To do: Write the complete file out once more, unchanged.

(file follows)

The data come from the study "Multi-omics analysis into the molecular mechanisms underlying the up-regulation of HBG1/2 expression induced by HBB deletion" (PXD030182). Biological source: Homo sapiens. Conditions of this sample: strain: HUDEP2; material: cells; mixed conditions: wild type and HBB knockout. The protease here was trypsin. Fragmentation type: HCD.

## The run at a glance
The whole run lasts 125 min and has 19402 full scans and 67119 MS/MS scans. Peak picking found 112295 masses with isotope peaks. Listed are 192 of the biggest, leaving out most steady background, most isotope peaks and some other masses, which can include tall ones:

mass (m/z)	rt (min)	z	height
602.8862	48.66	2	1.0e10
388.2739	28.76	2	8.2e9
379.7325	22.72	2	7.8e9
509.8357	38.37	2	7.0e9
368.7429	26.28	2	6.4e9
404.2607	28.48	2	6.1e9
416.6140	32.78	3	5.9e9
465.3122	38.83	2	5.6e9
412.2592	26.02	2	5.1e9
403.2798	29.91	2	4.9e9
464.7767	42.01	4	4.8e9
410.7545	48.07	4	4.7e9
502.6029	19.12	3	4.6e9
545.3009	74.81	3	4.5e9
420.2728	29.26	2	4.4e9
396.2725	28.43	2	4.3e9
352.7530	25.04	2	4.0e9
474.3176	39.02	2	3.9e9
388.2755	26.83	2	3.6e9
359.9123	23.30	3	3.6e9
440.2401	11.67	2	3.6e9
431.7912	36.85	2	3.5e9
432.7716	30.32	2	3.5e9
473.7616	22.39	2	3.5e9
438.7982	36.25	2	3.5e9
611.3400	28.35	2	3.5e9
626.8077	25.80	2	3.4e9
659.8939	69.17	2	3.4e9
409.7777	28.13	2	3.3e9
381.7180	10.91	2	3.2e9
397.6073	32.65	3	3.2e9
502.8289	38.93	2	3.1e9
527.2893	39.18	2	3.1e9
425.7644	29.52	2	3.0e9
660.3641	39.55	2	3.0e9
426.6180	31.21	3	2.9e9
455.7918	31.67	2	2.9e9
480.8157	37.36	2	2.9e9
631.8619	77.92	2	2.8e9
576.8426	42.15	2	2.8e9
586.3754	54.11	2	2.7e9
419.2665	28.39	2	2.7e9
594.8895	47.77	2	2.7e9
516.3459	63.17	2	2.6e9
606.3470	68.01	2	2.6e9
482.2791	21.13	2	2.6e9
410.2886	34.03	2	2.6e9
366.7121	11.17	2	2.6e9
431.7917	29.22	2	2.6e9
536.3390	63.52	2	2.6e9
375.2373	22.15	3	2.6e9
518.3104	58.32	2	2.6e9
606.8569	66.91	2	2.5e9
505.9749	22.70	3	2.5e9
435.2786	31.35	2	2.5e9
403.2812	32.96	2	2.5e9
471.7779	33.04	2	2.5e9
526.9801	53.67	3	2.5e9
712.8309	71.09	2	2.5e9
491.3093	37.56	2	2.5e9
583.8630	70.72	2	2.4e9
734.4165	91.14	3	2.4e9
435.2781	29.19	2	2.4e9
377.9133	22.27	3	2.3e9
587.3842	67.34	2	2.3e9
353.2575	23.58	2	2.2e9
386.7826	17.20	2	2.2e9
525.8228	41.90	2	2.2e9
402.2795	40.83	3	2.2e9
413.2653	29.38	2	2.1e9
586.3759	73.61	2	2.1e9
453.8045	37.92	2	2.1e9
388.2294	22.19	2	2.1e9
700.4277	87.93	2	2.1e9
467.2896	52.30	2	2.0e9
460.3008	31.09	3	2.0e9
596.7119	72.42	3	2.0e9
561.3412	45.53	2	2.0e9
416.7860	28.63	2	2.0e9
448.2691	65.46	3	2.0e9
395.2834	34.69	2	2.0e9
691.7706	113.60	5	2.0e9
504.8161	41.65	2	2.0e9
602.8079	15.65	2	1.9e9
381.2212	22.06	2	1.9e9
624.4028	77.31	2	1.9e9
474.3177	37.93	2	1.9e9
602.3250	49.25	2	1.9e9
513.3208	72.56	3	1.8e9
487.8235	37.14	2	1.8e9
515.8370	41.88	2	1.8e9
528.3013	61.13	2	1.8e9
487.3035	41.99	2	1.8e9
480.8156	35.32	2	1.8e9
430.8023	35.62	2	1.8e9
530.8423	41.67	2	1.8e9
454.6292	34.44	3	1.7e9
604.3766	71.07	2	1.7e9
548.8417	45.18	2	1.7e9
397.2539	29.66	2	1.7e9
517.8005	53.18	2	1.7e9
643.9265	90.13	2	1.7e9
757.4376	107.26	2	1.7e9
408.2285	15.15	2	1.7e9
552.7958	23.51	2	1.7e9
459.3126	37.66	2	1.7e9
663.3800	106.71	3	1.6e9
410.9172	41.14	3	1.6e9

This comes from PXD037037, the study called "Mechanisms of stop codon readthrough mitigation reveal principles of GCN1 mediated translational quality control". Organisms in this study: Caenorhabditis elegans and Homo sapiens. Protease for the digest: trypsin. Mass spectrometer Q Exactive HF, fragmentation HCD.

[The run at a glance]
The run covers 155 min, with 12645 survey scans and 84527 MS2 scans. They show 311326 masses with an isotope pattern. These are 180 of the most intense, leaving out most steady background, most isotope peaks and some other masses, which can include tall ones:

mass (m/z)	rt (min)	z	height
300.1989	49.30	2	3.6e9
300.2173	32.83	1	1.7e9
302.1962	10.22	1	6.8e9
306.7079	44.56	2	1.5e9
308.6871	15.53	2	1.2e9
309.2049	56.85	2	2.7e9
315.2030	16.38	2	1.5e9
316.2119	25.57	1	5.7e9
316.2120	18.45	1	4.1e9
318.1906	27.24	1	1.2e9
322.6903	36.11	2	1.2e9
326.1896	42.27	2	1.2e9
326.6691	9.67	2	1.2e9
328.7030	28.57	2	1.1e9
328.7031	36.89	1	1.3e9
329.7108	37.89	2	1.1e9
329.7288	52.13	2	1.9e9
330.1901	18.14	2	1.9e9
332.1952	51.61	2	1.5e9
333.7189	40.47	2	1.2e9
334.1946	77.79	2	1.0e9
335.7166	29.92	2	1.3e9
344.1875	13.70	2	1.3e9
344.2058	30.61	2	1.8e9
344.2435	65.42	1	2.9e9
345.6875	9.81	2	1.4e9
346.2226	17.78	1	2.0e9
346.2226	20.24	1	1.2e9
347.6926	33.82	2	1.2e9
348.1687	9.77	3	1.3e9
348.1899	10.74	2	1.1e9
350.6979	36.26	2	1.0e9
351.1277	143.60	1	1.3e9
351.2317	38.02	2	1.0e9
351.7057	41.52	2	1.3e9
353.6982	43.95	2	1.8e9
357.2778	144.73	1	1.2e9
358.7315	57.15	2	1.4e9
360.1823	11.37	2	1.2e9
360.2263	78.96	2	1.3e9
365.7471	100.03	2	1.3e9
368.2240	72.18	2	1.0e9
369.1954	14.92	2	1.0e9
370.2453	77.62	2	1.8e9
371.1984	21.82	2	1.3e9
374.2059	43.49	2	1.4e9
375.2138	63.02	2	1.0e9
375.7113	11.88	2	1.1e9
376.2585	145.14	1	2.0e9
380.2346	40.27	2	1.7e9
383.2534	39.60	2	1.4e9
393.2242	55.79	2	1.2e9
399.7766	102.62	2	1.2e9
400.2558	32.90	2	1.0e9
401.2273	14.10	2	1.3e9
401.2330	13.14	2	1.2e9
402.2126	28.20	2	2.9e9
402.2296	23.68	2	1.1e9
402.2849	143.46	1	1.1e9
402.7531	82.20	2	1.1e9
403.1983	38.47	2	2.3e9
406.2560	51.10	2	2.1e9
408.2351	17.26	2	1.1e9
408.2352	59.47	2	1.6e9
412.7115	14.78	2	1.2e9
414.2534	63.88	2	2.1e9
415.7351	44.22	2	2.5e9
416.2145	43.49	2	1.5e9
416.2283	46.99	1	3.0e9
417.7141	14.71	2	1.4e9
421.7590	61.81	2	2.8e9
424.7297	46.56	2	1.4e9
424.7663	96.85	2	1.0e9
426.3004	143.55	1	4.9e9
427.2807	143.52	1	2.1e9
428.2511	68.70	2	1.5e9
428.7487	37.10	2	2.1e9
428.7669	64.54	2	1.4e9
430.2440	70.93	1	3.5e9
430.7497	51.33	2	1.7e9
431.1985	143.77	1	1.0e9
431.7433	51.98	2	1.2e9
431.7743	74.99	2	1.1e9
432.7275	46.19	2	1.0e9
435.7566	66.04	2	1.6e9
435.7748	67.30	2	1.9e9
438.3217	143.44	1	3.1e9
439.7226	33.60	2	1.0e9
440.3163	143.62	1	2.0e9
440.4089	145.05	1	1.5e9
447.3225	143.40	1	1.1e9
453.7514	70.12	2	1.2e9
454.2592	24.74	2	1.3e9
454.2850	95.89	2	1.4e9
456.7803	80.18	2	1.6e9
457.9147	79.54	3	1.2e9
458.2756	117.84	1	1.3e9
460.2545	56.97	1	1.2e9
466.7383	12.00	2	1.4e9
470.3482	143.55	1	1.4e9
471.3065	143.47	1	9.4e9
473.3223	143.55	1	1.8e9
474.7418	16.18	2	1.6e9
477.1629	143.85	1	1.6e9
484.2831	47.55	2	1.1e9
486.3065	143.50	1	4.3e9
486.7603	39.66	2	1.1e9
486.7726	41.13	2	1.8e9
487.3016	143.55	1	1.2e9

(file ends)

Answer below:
The data come from the study "Multi-omics analysis into the molecular mechanisms underlying the up-regulation of HBG1/2 expression induced by HBB deletion" (PXD030182). Biological source: Homo sapiens. Conditions of this sample: strain: HUDEP2; material: cells; mixed conditions: wild type and HBB knockout. The protease here was trypsin. Fragmentation type: HCD.

## The run at a glance
The whole run lasts 125 min and has 19402 full scans and 67119 MS/MS scans. Peak picking found 112295 masses with isotope peaks. Listed are 192 of the biggest, leaving out most steady background, most isotope peaks and some other masses, which can include tall ones:

mass (m/z)	rt (min)	z	height
602.8862	48.66	2	1.0e10
388.2739	28.76	2	8.2e9
379.7325	22.72	2	7.8e9
509.8357	38.37	2	7.0e9
368.7429	26.28	2	6.4e9
404.2607	28.48	2	6.1e9
416.6140	32.78	3	5.9e9
465.3122	38.83	2	5.6e9
412.2592	26.02	2	5.1e9
403.2798	29.91	2	4.9e9
464.7767	42.01	4	4.8e9
410.7545	48.07	4	4.7e9
502.6029	19.12	3	4.6e9
545.3009	74.81	3	4.5e9
420.2728	29.26	2	4.4e9
396.2725	28.43	2	4.3e9
352.7530	25.04	2	4.0e9
474.3176	39.02	2	3.9e9
388.2755	26.83	2	3.6e9
359.9123	23.30	3	3.6e9
440.2401	11.67	2	3.6e9
431.7912	36.85	2	3.5e9
432.7716	30.32	2	3.5e9
473.7616	22.39	2	3.5e9
438.7982	36.25	2	3.5e9
611.3400	28.35	2	3.5e9
626.8077	25.80	2	3.4e9
659.8939	69.17	2	3.4e9
409.7777	28.13	2	3.3e9
381.7180	10.91	2	3.2e9
397.6073	32.65	3	3.2e9
502.8289	38.93	2	3.1e9
527.2893	39.18	2	3.1e9
425.7644	29.52	2	3.0e9
660.3641	39.55	2	3.0e9
426.6180	31.21	3	2.9e9
455.7918	31.67	2	2.9e9
480.8157	37.36	2	2.9e9
631.8619	77.92	2	2.8e9
576.8426	42.15	2	2.8e9
586.3754	54.11	2	2.7e9
419.2665	28.39	2	2.7e9
594.8895	47.77	2	2.7e9
516.3459	63.17	2	2.6e9
606.3470	68.01	2	2.6e9
482.2791	21.13	2	2.6e9
410.2886	34.03	2	2.6e9
366.7121	11.17	2	2.6e9
431.7917	29.22	2	2.6e9
536.3390	63.52	2	2.6e9
375.2373	22.15	3	2.6e9
518.3104	58.32	2	2.6e9
606.8569	66.91	2	2.5e9
505.9749	22.70	3	2.5e9
435.2786	31.35	2	2.5e9
403.2812	32.96	2	2.5e9
471.7779	33.04	2	2.5e9
526.9801	53.67	3	2.5e9
712.8309	71.09	2	2.5e9
491.3093	37.56	2	2.5e9
583.8630	70.72	2	2.4e9
734.4165	91.14	3	2.4e9
435.2781	29.19	2	2.4e9
377.9133	22.27	3	2.3e9
587.3842	67.34	2	2.3e9
353.2575	23.58	2	2.2e9
386.7826	17.20	2	2.2e9
525.8228	41.90	2	2.2e9
402.2795	40.83	3	2.2e9
413.2653	29.38	2	2.1e9
586.3759	73.61	2	2.1e9
453.8045	37.92	2	2.1e9
388.2294	22.19	2	2.1e9
700.4277	87.93	2	2.1e9
467.2896	52.30	2	2.0e9
460.3008	31.09	3	2.0e9
596.7119	72.42	3	2.0e9
561.3412	45.53	2	2.0e9
416.7860	28.63	2	2.0e9
448.2691	65.46	3	2.0e9
395.2834	34.69	2	2.0e9
691.7706	113.60	5	2.0e9
504.8161	41.65	2	2.0e9
602.8079	15.65	2	1.9e9
381.2212	22.06	2	1.9e9
624.4028	77.31	2	1.9e9
474.3177	37.93	2	1.9e9
602.3250	49.25	2	1.9e9
513.3208	72.56	3	1.8e9
487.8235	37.14	2	1.8e9
515.8370	41.88	2	1.8e9
528.3013	61.13	2	1.8e9
487.3035	41.99	2	1.8e9
480.8156	35.32	2	1.8e9
430.8023	35.62	2	1.8e9
530.8423	41.67	2	1.8e9
454.6292	34.44	3	1.7e9
604.3766	71.07	2	1.7e9
548.8417	45.18	2	1.7e9
397.2539	29.66	2	1.7e9
517.8005	53.18	2	1.7e9
643.9265	90.13	2	1.7e9
757.4376	107.26	2	1.7e9
408.2285	15.15	2	1.7e9
552.7958	23.51	2	1.7e9
459.3126	37.66	2	1.7e9
663.3800	106.71	3	1.6e9
410.9172	41.14	3	1.6e9

This comes from PXD037037, the study called "Mechanisms of stop codon readthrough mitigation reveal principles of GCN1 mediated translational quality control". Organisms in this study: Caenorhabditis elegans and Homo sapiens. Protease for the digest: trypsin. Mass spectrometer Q Exactive HF, fragmentation HCD.

[The run at a glance]
The run covers 155 min, with 12645 survey scans and 84527 MS2 scans. They show 311326 masses with an isotope pattern. These are 180 of the most intense, leaving out most steady background, most isotope peaks and some other masses, which can include tall ones:

mass (m/z)	rt (min)	z	height
300.1989	49.30	2	3.6e9
300.2173	32.83	1	1.7e9
302.1962	10.22	1	6.8e9
306.7079	44.56	2	1.5e9
308.6871	15.53	2	1.2e9
309.2049	56.85	2	2.7e9
315.2030	16.38	2	1.5e9
316.2119	25.57	1	5.7e9
316.2120	18.45	1	4.1e9
318.1906	27.24	1	1.2e9
322.6903	36.11	2	1.2e9
326.1896	42.27	2	1.2e9
326.6691	9.67	2	1.2e9
328.7030	28.57	2	1.1e9
328.7031	36.89	1	1.3e9
329.7108	37.89	2	1.1e9
329.7288	52.13	2	1.9e9
330.1901	18.14	2	1.9e9
332.1952	51.61	2	1.5e9
333.7189	40.47	2	1.2e9
334.1946	77.79	2	1.0e9
335.7166	29.92	2	1.3e9
344.1875	13.70	2	1.3e9
344.2058	30.61	2	1.8e9
344.2435	65.42	1	2.9e9
345.6875	9.81	2	1.4e9
346.2226	17.78	1	2.0e9
346.2226	20.24	1	1.2e9
347.6926	33.82	2	1.2e9
348.1687	9.77	3	1.3e9
348.1899	10.74	2	1.1e9
350.6979	36.26	2	1.0e9
351.1277	143.60	1	1.3e9
351.2317	38.02	2	1.0e9
351.7057	41.52	2	1.3e9
353.6982	43.95	2	1.8e9
357.2778	144.73	1	1.2e9
358.7315	57.15	2	1.4e9
360.1823	11.37	2	1.2e9
360.2263	78.96	2	1.3e9
365.7471	100.03	2	1.3e9
368.2240	72.18	2	1.0e9
369.1954	14.92	2	1.0e9
370.2453	77.62	2	1.8e9
371.1984	21.82	2	1.3e9
374.2059	43.49	2	1.4e9
375.2138	63.02	2	1.0e9
375.7113	11.88	2	1.1e9
376.2585	145.14	1	2.0e9
380.2346	40.27	2	1.7e9
383.2534	39.60	2	1.4e9
393.2242	55.79	2	1.2e9
399.7766	102.62	2	1.2e9
400.2558	32.90	2	1.0e9
401.2273	14.10	2	1.3e9
401.2330	13.14	2	1.2e9
402.2126	28.20	2	2.9e9
402.2296	23.68	2	1.1e9
402.2849	143.46	1	1.1e9
402.7531	82.20	2	1.1e9
403.1983	38.47	2	2.3e9
406.2560	51.10	2	2.1e9
408.2351	17.26	2	1.1e9
408.2352	59.47	2	1.6e9
412.7115	14.78	2	1.2e9
414.2534	63.88	2	2.1e9
415.7351	44.22	2	2.5e9
416.2145	43.49	2	1.5e9
416.2283	46.99	1	3.0e9
417.7141	14.71	2	1.4e9
421.7590	61.81	2	2.8e9
424.7297	46.56	2	1.4e9
424.7663	96.85	2	1.0e9
426.3004	143.55	1	4.9e9
427.2807	143.52	1	2.1e9
428.2511	68.70	2	1.5e9
428.7487	37.10	2	2.1e9
428.7669	64.54	2	1.4e9
430.2440	70.93	1	3.5e9
430.7497	51.33	2	1.7e9
431.1985	143.77	1	1.0e9
431.7433	51.98	2	1.2e9
431.7743	74.99	2	1.1e9
432.7275	46.19	2	1.0e9
435.7566	66.04	2	1.6e9
435.7748	67.30	2	1.9e9
438.3217	143.44	1	3.1e9
439.7226	33.60	2	1.0e9
440.3163	143.62	1	2.0e9
440.4089	145.05	1	1.5e9
447.3225	143.40	1	1.1e9
453.7514	70.12	2	1.2e9
454.2592	24.74	2	1.3e9
454.2850	95.89	2	1.4e9
456.7803	80.18	2	1.6e9
457.9147	79.54	3	1.2e9
458.2756	117.84	1	1.3e9
460.2545	56.97	1	1.2e9
466.7383	12.00	2	1.4e9
470.3482	143.55	1	1.4e9
471.3065	143.47	1	9.4e9
473.3223	143.55	1	1.8e9
474.7418	16.18	2	1.6e9
477.1629	143.85	1	1.6e9
484.2831	47.55	2	1.1e9
486.3065	143.50	1	4.3e9
486.7603	39.66	2	1.1e9
486.7726	41.13	2	1.8e9
487.3016	143.55	1	1.2e9